John Rose: Blog Post II

Since the beginning of my internship with the DU Quark, I’ve been focusing mainly on participating in peer-review and revising an article that I wrote for publication. Compared to the standard English writing conventions that I’m used to, scientific writing continues to surprise me in terms of its collaborative nature. The peer-review process alone has multiple rounds of consideration, each with its own set of suggestions, praise, and criticism. By the time of the final round, a scientific article has had multiple changes and has become more of a living document than a dedication of the author’s mind. I’ve noticed that both scientific writing and English journal articles enter into conversation with the field as a whole. Besides helping to establish a contemporary canon of research, both types of writing create an active flow of discourse that help shape and define the current knowledge base. The writer’s responsibility then transitions from that of the author of a document to that of a facilitator or interpreter of the field.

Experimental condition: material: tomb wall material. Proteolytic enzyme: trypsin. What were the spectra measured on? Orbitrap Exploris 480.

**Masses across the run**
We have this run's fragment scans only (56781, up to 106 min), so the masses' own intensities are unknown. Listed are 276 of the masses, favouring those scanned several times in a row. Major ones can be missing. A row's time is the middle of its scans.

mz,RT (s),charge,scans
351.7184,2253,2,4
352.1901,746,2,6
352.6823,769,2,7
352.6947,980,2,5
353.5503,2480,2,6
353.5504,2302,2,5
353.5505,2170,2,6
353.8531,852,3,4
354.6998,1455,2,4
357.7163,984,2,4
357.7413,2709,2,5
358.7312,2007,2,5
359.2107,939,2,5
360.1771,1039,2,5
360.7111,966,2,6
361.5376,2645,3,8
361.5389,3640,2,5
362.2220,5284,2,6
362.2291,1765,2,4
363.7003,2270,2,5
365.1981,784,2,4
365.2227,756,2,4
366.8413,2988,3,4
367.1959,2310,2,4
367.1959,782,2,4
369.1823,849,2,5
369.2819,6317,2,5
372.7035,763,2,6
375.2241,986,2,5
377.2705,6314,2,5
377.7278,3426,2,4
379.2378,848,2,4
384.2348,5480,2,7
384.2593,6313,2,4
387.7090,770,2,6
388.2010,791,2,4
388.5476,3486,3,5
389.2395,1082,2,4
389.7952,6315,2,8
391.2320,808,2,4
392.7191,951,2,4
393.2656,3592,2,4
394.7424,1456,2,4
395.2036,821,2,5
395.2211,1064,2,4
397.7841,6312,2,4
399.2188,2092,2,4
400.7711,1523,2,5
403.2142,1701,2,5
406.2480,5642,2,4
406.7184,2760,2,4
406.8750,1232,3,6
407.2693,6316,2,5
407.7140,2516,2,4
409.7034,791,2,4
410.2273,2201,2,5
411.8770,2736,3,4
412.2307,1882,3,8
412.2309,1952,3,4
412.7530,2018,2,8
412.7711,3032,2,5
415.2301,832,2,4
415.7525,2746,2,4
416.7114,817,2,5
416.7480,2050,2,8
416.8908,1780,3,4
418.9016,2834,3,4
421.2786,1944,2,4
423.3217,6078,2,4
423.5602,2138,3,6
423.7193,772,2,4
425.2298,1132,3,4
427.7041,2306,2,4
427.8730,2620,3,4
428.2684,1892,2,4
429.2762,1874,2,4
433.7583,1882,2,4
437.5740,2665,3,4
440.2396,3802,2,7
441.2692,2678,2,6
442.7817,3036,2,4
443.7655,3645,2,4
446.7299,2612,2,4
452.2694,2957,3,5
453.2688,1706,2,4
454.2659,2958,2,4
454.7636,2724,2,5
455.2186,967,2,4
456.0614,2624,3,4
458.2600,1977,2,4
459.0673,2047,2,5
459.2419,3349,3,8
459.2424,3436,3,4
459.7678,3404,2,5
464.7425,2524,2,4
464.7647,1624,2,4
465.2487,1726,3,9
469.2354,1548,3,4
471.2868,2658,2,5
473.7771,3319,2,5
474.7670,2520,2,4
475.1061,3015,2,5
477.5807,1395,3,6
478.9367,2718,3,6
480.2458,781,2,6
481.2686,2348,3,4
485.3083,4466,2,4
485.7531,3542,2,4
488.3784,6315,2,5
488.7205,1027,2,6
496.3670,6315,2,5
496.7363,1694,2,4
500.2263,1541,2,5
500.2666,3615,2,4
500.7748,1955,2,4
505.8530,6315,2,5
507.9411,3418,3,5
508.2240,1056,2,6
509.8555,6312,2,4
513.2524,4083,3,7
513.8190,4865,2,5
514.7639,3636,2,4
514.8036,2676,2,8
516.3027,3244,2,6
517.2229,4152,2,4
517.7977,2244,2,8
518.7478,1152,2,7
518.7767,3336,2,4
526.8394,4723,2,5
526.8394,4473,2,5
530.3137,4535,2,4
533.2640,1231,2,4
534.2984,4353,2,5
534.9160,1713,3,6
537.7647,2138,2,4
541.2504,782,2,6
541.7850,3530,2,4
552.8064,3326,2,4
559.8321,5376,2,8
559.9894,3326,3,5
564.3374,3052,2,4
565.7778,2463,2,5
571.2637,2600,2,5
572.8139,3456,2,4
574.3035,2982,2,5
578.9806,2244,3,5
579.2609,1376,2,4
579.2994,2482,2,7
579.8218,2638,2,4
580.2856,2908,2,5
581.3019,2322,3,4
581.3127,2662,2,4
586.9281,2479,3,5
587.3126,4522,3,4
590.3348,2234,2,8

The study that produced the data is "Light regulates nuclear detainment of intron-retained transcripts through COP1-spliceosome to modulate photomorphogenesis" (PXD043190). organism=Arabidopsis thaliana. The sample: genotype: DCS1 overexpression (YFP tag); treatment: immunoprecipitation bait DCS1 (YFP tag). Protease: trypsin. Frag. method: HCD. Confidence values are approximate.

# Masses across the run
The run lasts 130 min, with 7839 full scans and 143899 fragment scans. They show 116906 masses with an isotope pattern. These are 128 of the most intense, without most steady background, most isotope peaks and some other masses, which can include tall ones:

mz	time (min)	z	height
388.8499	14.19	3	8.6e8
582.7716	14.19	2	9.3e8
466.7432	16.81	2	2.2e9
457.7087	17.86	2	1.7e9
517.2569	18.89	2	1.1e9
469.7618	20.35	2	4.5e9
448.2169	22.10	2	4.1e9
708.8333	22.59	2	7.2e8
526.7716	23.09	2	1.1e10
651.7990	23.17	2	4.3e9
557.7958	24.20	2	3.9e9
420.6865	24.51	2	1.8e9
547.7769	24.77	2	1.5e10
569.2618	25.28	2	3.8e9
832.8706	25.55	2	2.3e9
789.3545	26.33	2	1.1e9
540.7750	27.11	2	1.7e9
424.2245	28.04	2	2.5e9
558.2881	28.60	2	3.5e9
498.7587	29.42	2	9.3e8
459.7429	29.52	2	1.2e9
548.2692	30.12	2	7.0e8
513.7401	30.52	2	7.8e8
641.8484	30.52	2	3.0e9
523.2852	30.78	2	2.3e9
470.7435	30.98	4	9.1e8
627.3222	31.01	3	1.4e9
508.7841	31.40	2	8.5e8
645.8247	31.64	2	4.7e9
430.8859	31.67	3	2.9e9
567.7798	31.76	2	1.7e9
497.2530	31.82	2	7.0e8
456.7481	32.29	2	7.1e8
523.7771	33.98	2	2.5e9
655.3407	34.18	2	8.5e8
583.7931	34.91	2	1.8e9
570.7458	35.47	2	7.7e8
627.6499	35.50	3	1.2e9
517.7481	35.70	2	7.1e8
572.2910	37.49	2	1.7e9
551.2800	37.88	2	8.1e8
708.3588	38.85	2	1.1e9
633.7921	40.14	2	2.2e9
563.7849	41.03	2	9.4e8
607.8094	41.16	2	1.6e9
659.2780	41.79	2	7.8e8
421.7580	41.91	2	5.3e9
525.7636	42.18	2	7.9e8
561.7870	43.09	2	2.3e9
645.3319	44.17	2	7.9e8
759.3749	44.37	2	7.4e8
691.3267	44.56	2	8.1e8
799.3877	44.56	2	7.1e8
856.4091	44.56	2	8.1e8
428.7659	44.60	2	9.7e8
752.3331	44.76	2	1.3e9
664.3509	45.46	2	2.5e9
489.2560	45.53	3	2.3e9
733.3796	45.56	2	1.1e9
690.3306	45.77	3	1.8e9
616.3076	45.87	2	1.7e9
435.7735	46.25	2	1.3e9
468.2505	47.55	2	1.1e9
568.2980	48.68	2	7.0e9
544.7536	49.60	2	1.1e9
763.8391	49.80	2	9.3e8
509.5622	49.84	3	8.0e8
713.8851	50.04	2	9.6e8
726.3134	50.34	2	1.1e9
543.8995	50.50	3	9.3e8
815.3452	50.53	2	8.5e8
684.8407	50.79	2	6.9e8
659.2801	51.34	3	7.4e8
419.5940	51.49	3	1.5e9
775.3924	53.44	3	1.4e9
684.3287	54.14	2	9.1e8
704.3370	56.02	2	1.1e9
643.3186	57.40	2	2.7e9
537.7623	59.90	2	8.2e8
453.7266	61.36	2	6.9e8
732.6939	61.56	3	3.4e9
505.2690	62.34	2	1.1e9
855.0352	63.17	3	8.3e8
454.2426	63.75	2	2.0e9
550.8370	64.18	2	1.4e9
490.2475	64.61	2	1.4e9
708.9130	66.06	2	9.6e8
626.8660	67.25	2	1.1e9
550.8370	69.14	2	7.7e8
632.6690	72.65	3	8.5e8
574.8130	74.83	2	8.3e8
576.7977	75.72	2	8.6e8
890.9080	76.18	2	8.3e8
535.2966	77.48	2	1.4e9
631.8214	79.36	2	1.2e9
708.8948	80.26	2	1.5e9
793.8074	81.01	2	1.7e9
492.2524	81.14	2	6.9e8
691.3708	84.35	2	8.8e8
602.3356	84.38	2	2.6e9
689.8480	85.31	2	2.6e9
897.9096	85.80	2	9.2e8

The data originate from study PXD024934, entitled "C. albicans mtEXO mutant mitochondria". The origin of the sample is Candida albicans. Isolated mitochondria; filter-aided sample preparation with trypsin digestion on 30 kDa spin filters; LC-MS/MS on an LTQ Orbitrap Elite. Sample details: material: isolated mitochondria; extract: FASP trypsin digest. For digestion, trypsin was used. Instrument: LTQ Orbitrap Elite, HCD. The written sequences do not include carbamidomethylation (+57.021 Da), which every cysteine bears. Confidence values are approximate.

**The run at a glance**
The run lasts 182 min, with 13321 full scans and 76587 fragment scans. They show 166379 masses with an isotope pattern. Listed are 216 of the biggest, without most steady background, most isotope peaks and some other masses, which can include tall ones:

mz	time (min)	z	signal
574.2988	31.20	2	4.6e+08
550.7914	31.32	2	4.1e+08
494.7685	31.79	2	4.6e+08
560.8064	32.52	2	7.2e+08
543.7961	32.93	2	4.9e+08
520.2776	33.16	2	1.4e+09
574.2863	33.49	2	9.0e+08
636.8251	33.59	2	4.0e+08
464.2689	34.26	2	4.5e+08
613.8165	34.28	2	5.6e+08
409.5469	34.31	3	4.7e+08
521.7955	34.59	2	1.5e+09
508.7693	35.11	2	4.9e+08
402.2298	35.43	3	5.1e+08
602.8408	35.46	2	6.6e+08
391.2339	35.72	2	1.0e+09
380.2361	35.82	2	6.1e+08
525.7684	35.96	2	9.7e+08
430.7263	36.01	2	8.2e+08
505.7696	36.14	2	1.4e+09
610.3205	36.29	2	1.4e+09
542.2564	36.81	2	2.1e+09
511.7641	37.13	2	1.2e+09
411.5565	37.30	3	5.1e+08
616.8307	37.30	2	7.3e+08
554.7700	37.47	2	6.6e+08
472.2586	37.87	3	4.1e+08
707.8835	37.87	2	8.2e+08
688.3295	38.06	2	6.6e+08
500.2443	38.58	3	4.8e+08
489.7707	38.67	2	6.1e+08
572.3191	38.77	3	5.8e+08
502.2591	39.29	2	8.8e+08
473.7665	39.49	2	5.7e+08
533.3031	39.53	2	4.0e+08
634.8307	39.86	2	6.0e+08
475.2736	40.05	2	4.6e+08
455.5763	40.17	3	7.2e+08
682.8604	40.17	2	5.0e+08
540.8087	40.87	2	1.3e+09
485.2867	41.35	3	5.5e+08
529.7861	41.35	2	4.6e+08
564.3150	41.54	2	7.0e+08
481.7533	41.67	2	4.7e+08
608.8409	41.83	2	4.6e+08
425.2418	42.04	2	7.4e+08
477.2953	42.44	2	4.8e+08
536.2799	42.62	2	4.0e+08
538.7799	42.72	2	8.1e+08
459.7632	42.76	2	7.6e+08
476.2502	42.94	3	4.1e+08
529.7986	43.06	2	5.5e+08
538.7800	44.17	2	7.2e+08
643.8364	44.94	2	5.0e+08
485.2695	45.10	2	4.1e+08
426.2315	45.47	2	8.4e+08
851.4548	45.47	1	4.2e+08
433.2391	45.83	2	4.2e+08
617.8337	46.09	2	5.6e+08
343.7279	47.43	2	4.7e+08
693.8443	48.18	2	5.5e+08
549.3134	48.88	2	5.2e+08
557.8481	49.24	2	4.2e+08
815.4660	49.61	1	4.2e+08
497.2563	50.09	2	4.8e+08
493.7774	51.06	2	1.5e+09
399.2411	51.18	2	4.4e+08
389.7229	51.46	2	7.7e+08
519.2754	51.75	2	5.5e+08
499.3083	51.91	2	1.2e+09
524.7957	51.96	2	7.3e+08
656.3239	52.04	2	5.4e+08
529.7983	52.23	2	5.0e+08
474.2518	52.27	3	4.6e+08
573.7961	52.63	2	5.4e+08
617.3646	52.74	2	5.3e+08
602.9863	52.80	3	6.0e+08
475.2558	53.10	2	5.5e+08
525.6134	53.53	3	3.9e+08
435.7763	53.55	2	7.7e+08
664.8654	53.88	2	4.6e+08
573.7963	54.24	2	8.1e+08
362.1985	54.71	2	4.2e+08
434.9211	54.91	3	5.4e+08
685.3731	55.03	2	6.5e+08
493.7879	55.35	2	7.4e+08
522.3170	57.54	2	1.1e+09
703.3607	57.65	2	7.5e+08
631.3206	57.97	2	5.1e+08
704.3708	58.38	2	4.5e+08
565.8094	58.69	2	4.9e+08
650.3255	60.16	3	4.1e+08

In revising my own scientific article on current graphene research, I’ve become especially aware of the need to accurately portray the research I’m citing. Since research developments happen all the time, figures and statistics don’t remain accurate forever. Though I only wrote the article six months ago, I’m constantly researching and checking definitions and terms to ensure that they’re still current with the field. Luckily, no major graphene innovation has occurred since last April. I’ve also been working on researching material for my article series on scientific literacy that I’ll start drafting in the next month. My tentative goal is to focus on the level of scientific understanding and critical thinking found in non-scientific careers and education.  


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